Career retrospectives of both a male and a female actor are a mainstay of the festival. This year, Peter Lorre was Loren’s counterpart—an odd pairing, perhaps, but less so if one considers that a certain exoticism, foreignness, distinct otherness was attached to both actors and how they were cast throughout their careers. Lorre is known for his offbeat persona: the queerly coded Joel Cairo in The Maltese Falcon (John Huston, 1941) is perhaps the role for which he is best known. The retrospective of his films revealed an actor whose interpretative talents also covered a broad spectrum, from the sweet to the menacing to the lunatic. Lorre possessed a notable skill for careening toward hysteria at the drop of a pin, but he’s also capable of conveying a palpable sweetness and vulnerability. Apparently, Chaplin himself once referred to Lorre as “the greatest living actor.”2
Lorre’s retrospective, “Stranger in a Strange Land,” was aptly titled. Unlike Loren’s, his work in the United States was a result of necessity, as he was a German émigré of Austro-Hungarian origin and Jewish descent who left Germany when Hitler came to power. Two standouts at the festival, beyond the restored M (Fritz Lang, 1931), which screened at the piazza in 35 mm, were two Hollywood B films. One was the campy horror film The Beast with Five Fingers (Robert Florey, 1946); the other, a film that showcased Lorre’s notable range and fine abilities as a leading man, was The Face behind the Mask (Robert Florey, 1941), a tragic noir romance about a naive émigré turned criminal mastermind. He may have been known for the “small” roles he played, but he worked with A-list directors such as Lang, Hitchcock, von Sternberg, and Huston. The festival even showed his single directorial effort, Der Verlorene(The Lost Man, 1951), made after his return to West Germany, but I unfortunately missed it.
Sophia Loren wasn’t the only woman in the line-up. In other sections, the festival screened films by Sara Goméz (Iré a Santiago, 1964), Tuija-Maija Niskanen (Avskedet [The Farewell], 1982), and Lotte Reiniger (Aschenputtel [Cinderella], 1922–23; Dornröschen [Sleeping Beauty], 1922; The Grasshopper and the Ant, 1954; and Puss in Boots, 1954). The 16 mm portion of the festival dedicated an entire program to experimental women filmmakers from German-speaking countries (1960s–2000s) from an archive at the University of Paderborn. Most notably, the festival premiered two restored films—Korotkie vstrechi (Brief Encounters, 1967) and Dolgie provody (The Long Farewell, 1971)—by the great postwar director Kira Muratova, who is receiving much well-earned attention of late outside of Eastern Europe.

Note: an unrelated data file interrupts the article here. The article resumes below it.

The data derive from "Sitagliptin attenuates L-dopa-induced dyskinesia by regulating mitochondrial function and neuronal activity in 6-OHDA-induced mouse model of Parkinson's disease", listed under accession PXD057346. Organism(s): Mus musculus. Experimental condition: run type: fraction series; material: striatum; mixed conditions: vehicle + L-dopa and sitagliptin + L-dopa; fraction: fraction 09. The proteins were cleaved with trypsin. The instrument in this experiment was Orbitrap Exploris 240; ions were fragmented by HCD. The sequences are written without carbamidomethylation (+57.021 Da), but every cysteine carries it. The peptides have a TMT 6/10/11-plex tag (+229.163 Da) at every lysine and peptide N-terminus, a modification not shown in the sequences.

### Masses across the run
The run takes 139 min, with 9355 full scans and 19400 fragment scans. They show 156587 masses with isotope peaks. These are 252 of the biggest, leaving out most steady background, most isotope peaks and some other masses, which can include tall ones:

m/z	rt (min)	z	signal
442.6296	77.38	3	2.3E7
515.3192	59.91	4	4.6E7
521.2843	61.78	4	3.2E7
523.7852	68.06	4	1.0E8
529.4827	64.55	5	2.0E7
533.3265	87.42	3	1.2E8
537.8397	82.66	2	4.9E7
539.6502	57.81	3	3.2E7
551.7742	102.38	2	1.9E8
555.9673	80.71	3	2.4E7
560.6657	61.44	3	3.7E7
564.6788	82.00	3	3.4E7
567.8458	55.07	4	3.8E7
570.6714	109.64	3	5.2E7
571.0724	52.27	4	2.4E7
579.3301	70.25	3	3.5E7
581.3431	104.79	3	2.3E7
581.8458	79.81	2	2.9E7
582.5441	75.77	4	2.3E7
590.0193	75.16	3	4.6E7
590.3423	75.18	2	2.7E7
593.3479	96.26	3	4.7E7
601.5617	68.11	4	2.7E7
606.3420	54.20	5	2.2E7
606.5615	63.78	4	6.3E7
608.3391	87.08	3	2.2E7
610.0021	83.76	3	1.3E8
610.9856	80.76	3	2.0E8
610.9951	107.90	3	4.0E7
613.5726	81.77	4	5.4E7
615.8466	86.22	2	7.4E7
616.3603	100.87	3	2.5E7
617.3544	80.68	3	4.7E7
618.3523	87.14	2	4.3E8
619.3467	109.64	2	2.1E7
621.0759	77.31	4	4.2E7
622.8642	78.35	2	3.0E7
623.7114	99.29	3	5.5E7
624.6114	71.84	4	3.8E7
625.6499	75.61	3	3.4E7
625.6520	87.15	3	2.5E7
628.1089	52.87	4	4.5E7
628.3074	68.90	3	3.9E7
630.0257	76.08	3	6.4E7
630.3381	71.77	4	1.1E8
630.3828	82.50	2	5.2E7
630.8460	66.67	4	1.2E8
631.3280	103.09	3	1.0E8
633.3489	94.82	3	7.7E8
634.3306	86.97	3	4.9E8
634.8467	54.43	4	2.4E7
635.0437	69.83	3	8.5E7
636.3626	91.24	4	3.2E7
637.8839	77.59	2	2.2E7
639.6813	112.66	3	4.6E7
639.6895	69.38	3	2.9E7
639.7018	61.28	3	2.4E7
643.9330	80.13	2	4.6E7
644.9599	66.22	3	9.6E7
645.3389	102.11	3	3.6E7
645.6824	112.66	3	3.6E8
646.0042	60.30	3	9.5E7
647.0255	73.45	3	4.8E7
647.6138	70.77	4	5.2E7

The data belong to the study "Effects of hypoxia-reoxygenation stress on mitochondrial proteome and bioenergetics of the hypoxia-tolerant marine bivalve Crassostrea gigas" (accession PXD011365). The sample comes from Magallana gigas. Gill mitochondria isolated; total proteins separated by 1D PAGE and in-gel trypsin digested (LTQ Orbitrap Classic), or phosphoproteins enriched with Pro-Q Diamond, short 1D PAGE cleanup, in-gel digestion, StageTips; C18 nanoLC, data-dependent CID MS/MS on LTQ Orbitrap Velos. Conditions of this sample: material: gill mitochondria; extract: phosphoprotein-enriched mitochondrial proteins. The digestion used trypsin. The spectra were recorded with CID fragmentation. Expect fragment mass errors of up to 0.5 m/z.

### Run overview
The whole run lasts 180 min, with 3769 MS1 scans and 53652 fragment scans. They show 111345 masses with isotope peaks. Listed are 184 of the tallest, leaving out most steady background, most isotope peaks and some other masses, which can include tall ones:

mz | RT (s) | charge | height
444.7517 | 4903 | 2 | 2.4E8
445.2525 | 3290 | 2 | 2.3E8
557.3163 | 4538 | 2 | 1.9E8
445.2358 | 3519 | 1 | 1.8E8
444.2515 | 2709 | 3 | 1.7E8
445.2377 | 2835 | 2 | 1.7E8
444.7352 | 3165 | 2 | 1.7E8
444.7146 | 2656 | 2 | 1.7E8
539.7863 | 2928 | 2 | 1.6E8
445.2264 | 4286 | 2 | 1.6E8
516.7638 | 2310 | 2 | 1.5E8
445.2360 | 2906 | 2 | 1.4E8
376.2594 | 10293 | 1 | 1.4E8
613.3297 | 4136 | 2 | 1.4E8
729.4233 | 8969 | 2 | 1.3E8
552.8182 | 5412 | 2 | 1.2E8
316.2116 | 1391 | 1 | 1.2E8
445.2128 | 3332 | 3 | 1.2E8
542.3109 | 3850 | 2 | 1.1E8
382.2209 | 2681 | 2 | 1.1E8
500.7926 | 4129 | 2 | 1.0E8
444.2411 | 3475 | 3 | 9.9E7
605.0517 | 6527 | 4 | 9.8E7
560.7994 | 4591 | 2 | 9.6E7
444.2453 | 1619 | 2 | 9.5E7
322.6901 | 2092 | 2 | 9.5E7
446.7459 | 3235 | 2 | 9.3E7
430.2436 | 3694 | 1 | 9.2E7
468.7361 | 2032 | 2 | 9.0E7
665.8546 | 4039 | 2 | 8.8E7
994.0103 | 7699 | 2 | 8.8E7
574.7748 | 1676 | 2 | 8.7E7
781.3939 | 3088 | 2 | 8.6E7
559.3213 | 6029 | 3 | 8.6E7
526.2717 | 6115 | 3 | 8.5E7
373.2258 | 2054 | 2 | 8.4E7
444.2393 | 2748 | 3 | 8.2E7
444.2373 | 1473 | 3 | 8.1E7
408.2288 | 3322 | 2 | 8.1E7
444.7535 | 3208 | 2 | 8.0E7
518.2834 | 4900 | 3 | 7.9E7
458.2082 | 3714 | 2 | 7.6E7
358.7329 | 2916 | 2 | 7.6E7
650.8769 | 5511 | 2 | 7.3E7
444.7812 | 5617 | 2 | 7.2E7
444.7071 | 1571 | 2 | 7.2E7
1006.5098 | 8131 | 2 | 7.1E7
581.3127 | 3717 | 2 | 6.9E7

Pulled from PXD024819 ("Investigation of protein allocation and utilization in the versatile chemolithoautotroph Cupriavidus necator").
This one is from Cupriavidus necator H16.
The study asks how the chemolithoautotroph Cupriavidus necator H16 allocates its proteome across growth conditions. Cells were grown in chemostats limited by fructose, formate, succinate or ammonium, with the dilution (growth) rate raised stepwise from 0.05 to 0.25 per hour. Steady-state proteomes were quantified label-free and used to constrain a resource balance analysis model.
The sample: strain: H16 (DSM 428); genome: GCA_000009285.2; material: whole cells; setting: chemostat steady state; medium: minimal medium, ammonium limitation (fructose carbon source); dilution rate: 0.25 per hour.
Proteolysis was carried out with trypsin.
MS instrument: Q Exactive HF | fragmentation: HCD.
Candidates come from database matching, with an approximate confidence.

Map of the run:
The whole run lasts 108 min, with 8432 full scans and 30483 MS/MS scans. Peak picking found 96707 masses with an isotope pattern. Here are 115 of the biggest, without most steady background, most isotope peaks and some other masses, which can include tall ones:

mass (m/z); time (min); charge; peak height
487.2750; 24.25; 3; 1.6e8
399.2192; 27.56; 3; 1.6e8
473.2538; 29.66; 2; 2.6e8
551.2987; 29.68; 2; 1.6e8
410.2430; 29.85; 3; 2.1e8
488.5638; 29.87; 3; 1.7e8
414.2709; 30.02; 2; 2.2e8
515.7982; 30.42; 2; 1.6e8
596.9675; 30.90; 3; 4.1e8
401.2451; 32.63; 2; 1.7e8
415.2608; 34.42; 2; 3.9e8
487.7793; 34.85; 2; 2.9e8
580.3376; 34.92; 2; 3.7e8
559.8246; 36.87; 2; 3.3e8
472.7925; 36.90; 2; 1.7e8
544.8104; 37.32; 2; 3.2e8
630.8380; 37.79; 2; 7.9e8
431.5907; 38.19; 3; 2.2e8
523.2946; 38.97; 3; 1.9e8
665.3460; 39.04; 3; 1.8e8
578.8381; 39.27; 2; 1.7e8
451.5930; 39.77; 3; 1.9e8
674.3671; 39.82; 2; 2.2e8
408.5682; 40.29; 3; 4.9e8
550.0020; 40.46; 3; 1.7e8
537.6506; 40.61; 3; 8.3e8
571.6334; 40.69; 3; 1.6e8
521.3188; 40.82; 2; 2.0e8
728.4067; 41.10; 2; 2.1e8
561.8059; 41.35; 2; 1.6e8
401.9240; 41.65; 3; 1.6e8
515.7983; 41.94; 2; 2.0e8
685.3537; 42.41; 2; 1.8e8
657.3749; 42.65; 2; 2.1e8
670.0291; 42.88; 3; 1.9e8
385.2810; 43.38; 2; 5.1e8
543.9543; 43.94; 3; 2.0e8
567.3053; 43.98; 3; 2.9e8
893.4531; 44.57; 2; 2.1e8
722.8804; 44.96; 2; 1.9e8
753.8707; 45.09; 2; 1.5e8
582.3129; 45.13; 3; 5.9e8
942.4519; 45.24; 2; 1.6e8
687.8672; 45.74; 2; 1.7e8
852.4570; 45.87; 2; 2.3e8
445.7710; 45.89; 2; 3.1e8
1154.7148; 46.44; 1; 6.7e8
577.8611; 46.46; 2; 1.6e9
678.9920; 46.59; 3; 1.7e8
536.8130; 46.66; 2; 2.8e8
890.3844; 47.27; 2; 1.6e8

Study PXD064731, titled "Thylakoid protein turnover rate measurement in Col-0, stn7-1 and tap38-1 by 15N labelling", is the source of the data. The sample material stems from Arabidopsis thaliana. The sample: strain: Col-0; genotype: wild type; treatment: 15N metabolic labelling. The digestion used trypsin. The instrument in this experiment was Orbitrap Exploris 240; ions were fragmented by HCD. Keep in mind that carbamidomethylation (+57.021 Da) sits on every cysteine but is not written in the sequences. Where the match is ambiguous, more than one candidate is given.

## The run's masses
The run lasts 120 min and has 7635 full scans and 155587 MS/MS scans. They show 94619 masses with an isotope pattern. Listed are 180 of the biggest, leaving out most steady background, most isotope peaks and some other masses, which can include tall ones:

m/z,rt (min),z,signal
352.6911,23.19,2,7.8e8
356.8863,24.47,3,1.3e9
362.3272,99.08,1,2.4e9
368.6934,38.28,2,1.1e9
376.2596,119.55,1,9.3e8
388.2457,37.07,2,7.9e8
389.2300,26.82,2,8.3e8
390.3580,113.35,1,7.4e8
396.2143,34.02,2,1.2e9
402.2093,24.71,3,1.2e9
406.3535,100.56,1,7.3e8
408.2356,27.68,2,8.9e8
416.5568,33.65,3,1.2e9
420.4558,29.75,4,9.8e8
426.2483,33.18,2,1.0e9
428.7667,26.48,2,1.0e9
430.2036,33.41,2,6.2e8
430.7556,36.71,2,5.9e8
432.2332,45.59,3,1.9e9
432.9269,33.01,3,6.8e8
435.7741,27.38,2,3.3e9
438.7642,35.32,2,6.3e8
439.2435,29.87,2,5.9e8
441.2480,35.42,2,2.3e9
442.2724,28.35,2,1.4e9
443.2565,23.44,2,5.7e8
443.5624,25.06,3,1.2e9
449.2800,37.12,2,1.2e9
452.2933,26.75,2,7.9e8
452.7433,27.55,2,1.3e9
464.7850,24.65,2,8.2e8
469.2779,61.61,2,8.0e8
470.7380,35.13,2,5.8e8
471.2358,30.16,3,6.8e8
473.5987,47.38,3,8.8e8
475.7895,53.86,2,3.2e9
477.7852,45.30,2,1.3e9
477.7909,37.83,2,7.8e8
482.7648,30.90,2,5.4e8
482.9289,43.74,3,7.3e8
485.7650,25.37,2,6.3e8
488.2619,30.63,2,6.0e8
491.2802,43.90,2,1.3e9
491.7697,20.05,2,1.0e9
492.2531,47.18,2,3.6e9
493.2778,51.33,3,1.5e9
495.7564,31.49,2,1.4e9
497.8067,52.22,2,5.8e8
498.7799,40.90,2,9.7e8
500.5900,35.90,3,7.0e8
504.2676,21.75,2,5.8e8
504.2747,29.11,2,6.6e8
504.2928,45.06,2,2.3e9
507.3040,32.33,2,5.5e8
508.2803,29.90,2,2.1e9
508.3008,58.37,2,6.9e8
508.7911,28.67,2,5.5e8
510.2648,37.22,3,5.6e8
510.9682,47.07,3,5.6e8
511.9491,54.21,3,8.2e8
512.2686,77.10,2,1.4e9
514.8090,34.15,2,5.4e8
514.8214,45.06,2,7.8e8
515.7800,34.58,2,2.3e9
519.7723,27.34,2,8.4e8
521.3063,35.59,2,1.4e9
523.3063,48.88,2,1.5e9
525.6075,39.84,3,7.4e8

The Long Farewell was banned, and her films are still largely unseen in the countries of the former USSR. She nonetheless went on to become a prolific director and is one of the most celebrated figures of Russian-language cinema. Brief Encounters, her first film, also banned in Russia for twenty years, demonstrates elements of her aesthetically rigorous, realist-lyrical style that would become her signature. It stars Vladimir Vysotsky and also showcases his music, which functions as a kind of voice-over. Two women meet because they are both in love with the character he plays: one is a government employee, a local district committee leader (Valya, played by Muratova herself), and the other is a young woman from the countryside who takes a job as her maid. The film is focused less on romance or conflict than on the women’s mundane daily activities, their marked solitude, and their daydreams. Her elliptical narrative style plunges the audience into its strange universe, breaking entirely with the aesthetic expectations of Soviet realism in favor of a thinly veiled critique of state institutions and their ineffectiveness.